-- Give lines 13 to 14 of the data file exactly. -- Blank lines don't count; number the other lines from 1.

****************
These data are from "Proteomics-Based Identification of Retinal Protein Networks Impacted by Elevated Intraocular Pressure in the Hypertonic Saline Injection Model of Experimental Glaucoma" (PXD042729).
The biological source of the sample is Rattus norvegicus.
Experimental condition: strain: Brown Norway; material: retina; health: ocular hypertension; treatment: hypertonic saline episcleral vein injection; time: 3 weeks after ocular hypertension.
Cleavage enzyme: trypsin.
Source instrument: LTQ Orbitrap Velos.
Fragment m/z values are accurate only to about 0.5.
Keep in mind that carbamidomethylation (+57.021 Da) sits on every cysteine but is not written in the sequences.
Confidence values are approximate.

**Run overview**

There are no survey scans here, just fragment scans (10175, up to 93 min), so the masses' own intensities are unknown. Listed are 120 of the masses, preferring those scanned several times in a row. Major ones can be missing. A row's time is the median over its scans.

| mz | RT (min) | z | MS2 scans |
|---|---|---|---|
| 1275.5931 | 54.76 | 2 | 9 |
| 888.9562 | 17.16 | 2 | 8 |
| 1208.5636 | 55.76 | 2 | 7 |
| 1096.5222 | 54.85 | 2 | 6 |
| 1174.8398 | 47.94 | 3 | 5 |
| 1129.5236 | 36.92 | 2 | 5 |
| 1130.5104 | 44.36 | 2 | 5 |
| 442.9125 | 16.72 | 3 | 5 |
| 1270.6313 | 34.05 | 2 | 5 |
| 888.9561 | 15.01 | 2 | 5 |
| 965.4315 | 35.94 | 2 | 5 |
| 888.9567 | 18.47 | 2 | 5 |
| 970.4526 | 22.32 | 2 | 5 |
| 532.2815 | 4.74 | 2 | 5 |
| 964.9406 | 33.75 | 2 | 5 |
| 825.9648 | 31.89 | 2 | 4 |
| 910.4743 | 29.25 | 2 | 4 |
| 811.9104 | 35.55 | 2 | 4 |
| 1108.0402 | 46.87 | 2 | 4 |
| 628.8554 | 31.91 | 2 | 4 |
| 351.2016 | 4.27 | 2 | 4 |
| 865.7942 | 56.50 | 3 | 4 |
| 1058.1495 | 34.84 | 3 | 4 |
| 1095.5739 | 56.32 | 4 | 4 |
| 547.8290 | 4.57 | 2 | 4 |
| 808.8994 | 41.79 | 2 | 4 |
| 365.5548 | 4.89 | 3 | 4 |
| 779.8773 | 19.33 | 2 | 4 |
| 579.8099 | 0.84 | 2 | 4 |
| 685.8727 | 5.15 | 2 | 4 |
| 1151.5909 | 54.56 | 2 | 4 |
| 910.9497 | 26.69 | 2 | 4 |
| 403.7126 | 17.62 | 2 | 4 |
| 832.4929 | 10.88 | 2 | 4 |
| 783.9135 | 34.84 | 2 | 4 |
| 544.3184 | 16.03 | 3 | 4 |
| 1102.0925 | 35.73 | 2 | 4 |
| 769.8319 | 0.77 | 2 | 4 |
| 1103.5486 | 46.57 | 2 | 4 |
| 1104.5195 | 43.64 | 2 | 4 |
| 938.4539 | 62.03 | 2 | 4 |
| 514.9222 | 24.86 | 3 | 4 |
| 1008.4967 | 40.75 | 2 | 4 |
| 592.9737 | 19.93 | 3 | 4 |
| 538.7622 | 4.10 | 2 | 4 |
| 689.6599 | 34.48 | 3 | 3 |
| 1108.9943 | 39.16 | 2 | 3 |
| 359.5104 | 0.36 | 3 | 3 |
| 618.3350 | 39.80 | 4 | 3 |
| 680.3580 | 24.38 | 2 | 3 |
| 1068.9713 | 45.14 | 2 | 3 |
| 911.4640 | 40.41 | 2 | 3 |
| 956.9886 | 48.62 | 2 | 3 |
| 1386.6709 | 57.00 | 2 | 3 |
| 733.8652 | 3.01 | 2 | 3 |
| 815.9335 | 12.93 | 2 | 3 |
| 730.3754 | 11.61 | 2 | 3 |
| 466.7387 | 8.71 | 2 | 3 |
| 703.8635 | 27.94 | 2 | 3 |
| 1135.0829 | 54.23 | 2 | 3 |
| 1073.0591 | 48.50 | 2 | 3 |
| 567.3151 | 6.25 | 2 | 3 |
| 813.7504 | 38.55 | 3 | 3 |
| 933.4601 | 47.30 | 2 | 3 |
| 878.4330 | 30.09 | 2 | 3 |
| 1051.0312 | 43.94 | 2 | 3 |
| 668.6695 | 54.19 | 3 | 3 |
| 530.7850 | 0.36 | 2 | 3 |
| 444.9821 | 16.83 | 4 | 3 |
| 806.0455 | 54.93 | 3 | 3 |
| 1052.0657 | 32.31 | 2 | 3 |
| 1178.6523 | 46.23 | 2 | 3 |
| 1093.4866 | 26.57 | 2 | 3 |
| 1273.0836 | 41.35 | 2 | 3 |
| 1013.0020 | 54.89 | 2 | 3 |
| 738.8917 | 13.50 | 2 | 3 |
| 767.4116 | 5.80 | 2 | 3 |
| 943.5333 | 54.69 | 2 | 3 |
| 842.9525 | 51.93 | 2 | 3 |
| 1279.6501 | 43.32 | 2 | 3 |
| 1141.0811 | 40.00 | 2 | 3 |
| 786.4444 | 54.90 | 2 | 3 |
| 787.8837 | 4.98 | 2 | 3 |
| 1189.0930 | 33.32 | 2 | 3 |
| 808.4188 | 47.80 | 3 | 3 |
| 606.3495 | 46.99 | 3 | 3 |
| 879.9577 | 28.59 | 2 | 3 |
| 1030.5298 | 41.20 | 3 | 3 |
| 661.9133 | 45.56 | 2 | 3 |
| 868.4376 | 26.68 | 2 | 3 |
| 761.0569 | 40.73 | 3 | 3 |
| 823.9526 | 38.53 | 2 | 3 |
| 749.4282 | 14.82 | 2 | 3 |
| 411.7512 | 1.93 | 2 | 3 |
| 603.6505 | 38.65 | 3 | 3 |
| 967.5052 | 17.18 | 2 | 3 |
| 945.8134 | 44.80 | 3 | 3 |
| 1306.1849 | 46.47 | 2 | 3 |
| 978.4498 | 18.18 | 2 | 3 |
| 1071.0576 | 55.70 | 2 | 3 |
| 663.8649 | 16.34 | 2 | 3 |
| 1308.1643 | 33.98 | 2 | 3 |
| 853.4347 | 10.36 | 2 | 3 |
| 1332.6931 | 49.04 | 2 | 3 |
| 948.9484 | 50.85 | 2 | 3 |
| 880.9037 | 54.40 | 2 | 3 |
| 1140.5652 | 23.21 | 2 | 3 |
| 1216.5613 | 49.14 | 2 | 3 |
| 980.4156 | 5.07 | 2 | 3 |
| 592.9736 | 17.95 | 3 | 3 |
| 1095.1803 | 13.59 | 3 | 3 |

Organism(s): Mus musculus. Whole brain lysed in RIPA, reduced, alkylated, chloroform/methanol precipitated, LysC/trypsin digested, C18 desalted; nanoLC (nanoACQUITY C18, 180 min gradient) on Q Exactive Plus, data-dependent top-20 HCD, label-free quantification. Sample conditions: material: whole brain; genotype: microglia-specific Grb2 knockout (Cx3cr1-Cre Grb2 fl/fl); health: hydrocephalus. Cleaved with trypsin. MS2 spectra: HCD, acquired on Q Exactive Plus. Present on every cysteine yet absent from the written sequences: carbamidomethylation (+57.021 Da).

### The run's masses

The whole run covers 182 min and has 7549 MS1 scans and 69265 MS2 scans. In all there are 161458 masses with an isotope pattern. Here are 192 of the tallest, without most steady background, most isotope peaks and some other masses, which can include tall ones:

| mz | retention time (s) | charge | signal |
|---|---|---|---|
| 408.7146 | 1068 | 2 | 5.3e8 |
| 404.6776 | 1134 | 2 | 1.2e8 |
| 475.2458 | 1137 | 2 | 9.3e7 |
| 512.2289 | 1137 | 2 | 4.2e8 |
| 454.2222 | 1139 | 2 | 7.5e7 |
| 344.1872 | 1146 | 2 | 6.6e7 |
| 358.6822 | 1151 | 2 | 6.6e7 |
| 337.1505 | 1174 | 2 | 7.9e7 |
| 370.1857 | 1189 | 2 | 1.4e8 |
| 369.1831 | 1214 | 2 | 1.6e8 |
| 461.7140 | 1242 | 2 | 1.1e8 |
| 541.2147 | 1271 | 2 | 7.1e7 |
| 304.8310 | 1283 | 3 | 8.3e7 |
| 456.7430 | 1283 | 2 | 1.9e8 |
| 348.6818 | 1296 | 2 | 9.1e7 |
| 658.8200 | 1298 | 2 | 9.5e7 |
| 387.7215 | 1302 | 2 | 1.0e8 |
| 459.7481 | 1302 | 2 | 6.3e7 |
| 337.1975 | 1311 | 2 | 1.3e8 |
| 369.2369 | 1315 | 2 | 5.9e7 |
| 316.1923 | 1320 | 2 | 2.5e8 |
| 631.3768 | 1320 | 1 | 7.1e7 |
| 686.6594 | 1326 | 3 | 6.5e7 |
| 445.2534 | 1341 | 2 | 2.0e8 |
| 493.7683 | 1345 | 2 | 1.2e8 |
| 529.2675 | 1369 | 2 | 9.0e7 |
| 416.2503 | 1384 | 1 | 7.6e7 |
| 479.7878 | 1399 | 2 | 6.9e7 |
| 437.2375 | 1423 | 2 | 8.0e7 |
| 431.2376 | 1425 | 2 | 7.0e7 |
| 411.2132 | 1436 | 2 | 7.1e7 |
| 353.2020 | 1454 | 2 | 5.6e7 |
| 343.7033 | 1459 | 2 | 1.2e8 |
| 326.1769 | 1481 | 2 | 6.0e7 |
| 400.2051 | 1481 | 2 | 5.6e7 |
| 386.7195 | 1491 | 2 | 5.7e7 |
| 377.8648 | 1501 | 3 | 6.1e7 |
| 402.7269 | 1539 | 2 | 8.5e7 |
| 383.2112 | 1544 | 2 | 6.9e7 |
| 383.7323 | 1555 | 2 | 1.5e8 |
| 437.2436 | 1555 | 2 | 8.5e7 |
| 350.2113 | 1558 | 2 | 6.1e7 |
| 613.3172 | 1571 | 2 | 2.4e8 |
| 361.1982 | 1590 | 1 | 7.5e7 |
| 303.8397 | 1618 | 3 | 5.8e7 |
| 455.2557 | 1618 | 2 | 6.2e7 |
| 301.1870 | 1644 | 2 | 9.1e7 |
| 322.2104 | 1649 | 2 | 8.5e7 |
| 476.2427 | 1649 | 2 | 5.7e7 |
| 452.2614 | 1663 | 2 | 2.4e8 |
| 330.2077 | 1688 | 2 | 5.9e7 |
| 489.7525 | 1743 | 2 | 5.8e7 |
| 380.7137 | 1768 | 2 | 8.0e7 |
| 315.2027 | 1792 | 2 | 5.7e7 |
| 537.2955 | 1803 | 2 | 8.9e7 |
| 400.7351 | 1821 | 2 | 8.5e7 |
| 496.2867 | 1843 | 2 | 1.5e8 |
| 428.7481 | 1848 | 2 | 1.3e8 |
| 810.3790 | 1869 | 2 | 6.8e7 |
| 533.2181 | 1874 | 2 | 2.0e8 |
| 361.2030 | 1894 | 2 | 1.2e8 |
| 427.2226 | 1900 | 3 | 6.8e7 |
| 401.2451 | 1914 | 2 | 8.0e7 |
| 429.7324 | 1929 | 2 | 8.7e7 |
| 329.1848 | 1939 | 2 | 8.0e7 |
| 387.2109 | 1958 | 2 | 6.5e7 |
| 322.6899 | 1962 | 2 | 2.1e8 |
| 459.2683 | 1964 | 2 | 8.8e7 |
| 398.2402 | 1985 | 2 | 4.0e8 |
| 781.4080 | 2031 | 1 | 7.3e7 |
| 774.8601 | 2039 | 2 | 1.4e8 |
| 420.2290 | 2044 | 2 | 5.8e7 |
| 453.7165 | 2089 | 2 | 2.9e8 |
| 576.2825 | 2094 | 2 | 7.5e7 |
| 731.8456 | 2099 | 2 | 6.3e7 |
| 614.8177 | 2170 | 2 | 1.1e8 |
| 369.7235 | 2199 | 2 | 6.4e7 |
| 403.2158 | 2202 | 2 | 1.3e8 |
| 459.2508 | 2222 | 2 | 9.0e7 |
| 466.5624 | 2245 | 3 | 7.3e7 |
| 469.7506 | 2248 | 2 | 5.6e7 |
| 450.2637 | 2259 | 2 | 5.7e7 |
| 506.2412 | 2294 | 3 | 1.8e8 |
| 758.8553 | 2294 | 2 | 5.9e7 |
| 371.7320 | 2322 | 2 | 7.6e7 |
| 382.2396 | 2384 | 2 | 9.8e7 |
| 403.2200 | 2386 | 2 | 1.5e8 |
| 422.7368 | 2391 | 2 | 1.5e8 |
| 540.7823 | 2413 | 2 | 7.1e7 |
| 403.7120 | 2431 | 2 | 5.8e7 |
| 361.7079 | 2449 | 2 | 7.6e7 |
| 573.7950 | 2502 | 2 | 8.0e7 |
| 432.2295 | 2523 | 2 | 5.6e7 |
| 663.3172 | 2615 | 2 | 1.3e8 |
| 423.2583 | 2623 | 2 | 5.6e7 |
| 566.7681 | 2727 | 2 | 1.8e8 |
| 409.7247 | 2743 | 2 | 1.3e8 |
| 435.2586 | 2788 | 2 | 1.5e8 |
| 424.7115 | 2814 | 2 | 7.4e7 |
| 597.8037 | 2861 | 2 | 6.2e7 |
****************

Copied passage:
| 1275.5931 | 54.76 | 2 | 9 |
| 888.9562 | 17.16 | 2 | 8 |